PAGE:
In the lead up to the festive holidays, one subject which confuses people is Christmas bonuses. One of the biggest questions asked by both employers and employees at this time of year is whether the employer has to pay a Christmas bonus.
What is a Christmas bonus?
A Christmas bonus is as the name suggests. It’s usually a one-off payment made to the employee during the Christmas period in addition to their normal salary.
Why would an employer pay a Christmas bonus?
Christmas bonuses can be a lucrative incentive if you can afford to pay them out. It helps to keep staff morale high and gives people a little bit extra to spend at an expensive time of the year. It may also act as an incentive for an employee to join the business, or retain quality staff.
Is the employer obliged to pay a Christmas bonus?
There is no straightforward answer. Each case will depend on its own facts. The starting point should always be looking at the contract of employment which sets out in writing the relationship between the parties. Other supporting documentation, such as employee handbooks, job offer letters or covering letters, may also be useful.
If the contract of employment states that a bonus will be paid at Christmas then it’s safe to assume that the employer must follow the terms of the contract, as both the employer and employee are bound by the contract.
For example, if your contract of employment says employees will definitely be paid the equivalent of one week’s salary on Christmas Eve then employees can expect to receive that extra week’s salary on 24 December each year.
What if the contract doesn’t say anything about bonus payments?
The next step is to consider the employee handbook and any company policies. There may be a policy in place which states that the employer will pay a Christmas bonus in certain circumstances (eg if the employee has achieved certain targets, or if the business does particularly well that year).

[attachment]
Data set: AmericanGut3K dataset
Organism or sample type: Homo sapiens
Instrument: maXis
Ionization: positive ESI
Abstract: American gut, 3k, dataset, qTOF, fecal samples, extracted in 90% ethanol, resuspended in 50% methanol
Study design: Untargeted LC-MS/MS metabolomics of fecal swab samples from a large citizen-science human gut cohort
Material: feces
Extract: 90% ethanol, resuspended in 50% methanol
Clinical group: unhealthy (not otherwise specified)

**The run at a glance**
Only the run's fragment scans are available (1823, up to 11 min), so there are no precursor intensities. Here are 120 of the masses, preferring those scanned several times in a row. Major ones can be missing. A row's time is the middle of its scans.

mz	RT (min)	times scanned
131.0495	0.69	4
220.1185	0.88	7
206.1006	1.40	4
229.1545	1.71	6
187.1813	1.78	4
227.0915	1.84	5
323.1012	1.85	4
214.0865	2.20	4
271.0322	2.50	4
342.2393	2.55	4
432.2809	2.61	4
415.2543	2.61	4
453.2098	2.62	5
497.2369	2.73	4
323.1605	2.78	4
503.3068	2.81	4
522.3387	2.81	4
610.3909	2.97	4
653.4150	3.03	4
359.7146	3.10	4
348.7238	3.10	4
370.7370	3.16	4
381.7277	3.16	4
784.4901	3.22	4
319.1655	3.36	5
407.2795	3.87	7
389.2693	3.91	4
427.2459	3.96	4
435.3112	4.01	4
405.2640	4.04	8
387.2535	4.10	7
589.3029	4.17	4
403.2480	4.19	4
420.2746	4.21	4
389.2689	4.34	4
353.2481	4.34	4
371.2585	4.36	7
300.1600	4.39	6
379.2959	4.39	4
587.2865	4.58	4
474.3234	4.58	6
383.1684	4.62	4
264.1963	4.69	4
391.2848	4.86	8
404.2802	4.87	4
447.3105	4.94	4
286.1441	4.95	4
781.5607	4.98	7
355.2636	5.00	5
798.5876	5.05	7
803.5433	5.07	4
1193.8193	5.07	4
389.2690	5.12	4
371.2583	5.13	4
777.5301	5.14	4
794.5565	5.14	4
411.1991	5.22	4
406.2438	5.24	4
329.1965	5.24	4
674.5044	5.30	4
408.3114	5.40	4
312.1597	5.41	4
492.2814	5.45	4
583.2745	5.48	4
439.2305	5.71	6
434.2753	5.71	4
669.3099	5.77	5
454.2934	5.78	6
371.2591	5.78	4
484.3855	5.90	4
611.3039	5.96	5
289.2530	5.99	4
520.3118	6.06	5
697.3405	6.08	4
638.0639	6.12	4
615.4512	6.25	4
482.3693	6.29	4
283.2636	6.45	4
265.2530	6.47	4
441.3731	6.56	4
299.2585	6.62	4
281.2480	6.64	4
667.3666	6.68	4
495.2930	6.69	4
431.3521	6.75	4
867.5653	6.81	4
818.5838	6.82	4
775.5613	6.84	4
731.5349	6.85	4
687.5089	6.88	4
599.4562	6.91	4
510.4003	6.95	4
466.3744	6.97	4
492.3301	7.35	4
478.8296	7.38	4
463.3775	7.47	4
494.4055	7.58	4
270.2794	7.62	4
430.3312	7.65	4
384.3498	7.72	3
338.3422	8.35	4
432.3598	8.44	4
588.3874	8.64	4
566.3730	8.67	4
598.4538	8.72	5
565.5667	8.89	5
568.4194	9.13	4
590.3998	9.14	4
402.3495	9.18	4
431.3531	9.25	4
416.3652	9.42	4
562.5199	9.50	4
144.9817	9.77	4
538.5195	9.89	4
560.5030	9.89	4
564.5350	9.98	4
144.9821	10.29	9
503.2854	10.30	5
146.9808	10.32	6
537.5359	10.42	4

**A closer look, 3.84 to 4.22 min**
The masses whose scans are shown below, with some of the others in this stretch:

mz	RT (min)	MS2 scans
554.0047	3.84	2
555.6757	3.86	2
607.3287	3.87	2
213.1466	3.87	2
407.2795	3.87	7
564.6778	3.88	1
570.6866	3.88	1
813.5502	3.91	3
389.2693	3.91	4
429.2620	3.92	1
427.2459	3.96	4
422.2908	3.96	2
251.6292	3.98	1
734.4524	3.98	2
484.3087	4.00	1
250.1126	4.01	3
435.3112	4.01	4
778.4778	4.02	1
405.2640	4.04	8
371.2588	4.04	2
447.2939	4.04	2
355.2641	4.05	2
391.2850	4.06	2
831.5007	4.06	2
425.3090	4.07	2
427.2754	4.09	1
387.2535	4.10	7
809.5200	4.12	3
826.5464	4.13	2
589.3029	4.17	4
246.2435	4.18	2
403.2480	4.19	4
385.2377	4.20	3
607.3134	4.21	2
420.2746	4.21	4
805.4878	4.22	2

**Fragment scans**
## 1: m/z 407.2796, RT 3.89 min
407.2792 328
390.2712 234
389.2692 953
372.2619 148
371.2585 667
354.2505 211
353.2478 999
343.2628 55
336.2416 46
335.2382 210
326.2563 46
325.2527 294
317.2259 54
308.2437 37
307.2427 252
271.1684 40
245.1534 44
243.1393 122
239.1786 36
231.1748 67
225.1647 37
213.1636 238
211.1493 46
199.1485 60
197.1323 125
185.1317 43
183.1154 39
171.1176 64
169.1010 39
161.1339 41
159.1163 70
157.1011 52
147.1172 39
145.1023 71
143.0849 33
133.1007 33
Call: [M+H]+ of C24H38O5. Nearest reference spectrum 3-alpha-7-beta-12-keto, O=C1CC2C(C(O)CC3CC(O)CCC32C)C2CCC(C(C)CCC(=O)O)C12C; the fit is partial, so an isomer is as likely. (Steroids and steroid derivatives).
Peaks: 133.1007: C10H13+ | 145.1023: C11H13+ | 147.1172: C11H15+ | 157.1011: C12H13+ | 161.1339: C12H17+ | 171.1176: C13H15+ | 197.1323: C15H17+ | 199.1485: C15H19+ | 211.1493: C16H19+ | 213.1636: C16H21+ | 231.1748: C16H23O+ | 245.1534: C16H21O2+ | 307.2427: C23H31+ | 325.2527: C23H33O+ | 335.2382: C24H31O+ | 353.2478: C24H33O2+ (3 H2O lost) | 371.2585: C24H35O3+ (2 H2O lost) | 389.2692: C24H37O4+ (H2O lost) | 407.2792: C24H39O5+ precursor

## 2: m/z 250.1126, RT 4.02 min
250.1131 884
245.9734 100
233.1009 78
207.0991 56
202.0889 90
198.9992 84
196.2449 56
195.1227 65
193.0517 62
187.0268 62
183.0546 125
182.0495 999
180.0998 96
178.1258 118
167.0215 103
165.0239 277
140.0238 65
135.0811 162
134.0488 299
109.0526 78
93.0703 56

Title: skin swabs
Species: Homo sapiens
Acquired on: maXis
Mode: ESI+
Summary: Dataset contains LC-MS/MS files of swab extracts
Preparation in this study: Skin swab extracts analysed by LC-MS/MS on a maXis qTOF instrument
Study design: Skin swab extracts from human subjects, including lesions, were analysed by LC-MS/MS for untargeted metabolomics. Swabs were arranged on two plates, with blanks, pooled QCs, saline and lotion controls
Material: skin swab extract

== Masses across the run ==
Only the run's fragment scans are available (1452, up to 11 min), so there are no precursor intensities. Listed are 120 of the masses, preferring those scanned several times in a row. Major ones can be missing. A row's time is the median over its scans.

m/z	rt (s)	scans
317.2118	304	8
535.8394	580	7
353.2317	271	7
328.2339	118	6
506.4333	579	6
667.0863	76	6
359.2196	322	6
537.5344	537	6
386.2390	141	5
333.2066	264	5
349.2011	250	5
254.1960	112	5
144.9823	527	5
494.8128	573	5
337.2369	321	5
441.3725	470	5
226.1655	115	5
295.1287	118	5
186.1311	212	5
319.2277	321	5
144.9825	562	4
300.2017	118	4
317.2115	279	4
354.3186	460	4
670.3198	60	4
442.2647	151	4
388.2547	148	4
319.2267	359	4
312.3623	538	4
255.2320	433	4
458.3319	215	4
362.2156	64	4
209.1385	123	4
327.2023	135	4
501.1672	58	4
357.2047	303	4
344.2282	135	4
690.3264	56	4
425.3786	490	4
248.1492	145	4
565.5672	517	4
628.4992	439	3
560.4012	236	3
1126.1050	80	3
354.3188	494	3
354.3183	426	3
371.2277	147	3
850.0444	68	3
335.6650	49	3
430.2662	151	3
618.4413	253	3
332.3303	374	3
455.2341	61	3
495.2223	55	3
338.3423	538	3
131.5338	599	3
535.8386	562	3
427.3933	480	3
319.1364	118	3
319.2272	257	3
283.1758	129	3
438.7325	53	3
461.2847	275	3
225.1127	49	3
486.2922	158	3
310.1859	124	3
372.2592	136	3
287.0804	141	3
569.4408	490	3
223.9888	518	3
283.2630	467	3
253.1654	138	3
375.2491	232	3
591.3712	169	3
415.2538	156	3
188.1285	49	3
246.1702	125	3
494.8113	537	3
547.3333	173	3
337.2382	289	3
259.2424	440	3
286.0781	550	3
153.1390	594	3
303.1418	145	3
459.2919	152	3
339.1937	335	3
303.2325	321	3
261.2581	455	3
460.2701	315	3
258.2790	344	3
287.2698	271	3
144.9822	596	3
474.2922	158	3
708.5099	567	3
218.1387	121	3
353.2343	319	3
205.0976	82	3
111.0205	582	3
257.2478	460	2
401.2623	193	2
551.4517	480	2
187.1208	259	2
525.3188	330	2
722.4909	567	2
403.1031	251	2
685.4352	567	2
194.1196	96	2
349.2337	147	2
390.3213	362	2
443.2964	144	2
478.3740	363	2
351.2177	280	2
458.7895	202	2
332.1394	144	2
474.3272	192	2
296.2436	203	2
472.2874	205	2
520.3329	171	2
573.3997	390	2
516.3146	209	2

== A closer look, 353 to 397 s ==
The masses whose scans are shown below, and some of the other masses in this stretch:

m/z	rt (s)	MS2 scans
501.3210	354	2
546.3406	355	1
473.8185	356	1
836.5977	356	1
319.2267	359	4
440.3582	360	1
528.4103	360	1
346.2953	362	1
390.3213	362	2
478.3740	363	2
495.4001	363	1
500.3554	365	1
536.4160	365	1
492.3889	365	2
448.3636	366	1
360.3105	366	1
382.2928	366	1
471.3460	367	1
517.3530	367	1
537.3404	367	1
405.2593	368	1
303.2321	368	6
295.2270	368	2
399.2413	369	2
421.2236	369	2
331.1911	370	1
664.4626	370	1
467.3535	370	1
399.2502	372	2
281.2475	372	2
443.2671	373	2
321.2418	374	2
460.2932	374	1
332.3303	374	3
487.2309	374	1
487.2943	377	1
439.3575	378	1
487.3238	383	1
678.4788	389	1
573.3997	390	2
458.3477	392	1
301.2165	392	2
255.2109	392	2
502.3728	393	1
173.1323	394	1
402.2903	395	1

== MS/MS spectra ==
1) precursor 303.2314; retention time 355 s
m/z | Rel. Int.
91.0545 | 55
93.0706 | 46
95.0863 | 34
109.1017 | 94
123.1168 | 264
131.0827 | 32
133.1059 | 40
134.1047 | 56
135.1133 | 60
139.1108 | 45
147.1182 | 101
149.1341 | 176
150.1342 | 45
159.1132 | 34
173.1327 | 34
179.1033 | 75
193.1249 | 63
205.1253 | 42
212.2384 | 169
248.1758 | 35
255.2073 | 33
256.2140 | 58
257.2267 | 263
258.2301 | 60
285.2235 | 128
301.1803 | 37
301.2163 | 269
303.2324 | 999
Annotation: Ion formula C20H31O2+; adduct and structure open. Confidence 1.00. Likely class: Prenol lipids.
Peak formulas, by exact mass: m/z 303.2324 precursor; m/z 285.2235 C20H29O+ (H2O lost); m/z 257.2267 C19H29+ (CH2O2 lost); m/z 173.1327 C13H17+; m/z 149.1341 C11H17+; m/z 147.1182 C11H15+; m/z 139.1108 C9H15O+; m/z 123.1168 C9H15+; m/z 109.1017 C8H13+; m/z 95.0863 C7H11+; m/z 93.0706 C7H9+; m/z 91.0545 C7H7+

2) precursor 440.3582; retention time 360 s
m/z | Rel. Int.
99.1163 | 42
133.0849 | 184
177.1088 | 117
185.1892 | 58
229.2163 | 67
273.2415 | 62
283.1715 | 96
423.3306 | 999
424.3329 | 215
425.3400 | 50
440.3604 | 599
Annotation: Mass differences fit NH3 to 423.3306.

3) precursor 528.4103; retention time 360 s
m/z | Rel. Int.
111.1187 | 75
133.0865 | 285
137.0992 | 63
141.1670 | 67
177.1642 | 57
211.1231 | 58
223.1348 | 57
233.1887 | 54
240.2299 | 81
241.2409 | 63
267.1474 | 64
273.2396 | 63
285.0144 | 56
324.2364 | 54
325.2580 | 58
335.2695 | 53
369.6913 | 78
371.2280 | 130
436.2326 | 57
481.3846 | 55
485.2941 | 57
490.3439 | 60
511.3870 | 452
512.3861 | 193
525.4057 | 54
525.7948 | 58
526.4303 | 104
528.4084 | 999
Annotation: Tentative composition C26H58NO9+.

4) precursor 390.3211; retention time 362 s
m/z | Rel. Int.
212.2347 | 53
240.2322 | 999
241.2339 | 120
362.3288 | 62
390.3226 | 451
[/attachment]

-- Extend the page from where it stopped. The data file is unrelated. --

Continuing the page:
Assuming the handbook and policies do not form a part of the employee’s contract of employment then it is generally at the employer’s discretion as to whether they pay that bonus or not. Employers should take extra care when dealing with bonuses referred to in the company handbook or any policies to ensure that the bonus is discretionary and not contractual.
If there is no reference to Christmas bonuses in either the contract or handbook/policies, you’ll need to review offer letters, cover letters, and anything else that may be relevant. Employers often make a point of not including reference to a bonus in their contracts or documentation, but will state in the offer letter or covering letter that accompanies the contract that a discretionary bonus may be payable at Christmas. This gives the employer the opportunity to decide whether or not the bonus should be paid, as it means they are not bound to do so by contract.
What if none of the employment documents say anything about Christmas bonuses?
If neither the contract or handbook, or any other documentation refers to a Christmas bonus then the employer will need to consider what it has done previously. If it has been customary for the employer to give employees a week’s pay as a bonus every Christmas for the last 50 years, it would be difficult to argue that this practice has not become a contractual entitlement.
However, if bonus payments have been sporadic (ie they have been paid some years and not others) it is very unlikely that it can be considered customary and an obligation.
Ask a lawyer if there is any doubt and to avoid any pitfalls.
Getting the paperwork right
If an employer wants to ensure that they are not obliged to pay Christmas bonuses to employees, the best way to do this is to make clear in paperwork from the outset that any Christmas bonuses are discretionary and not contractual.
Every case should be considered on its facts and a decision made as to what is the most suitable option. If an employer is in any doubt it would be wise to take legal advice to determine the best route to take.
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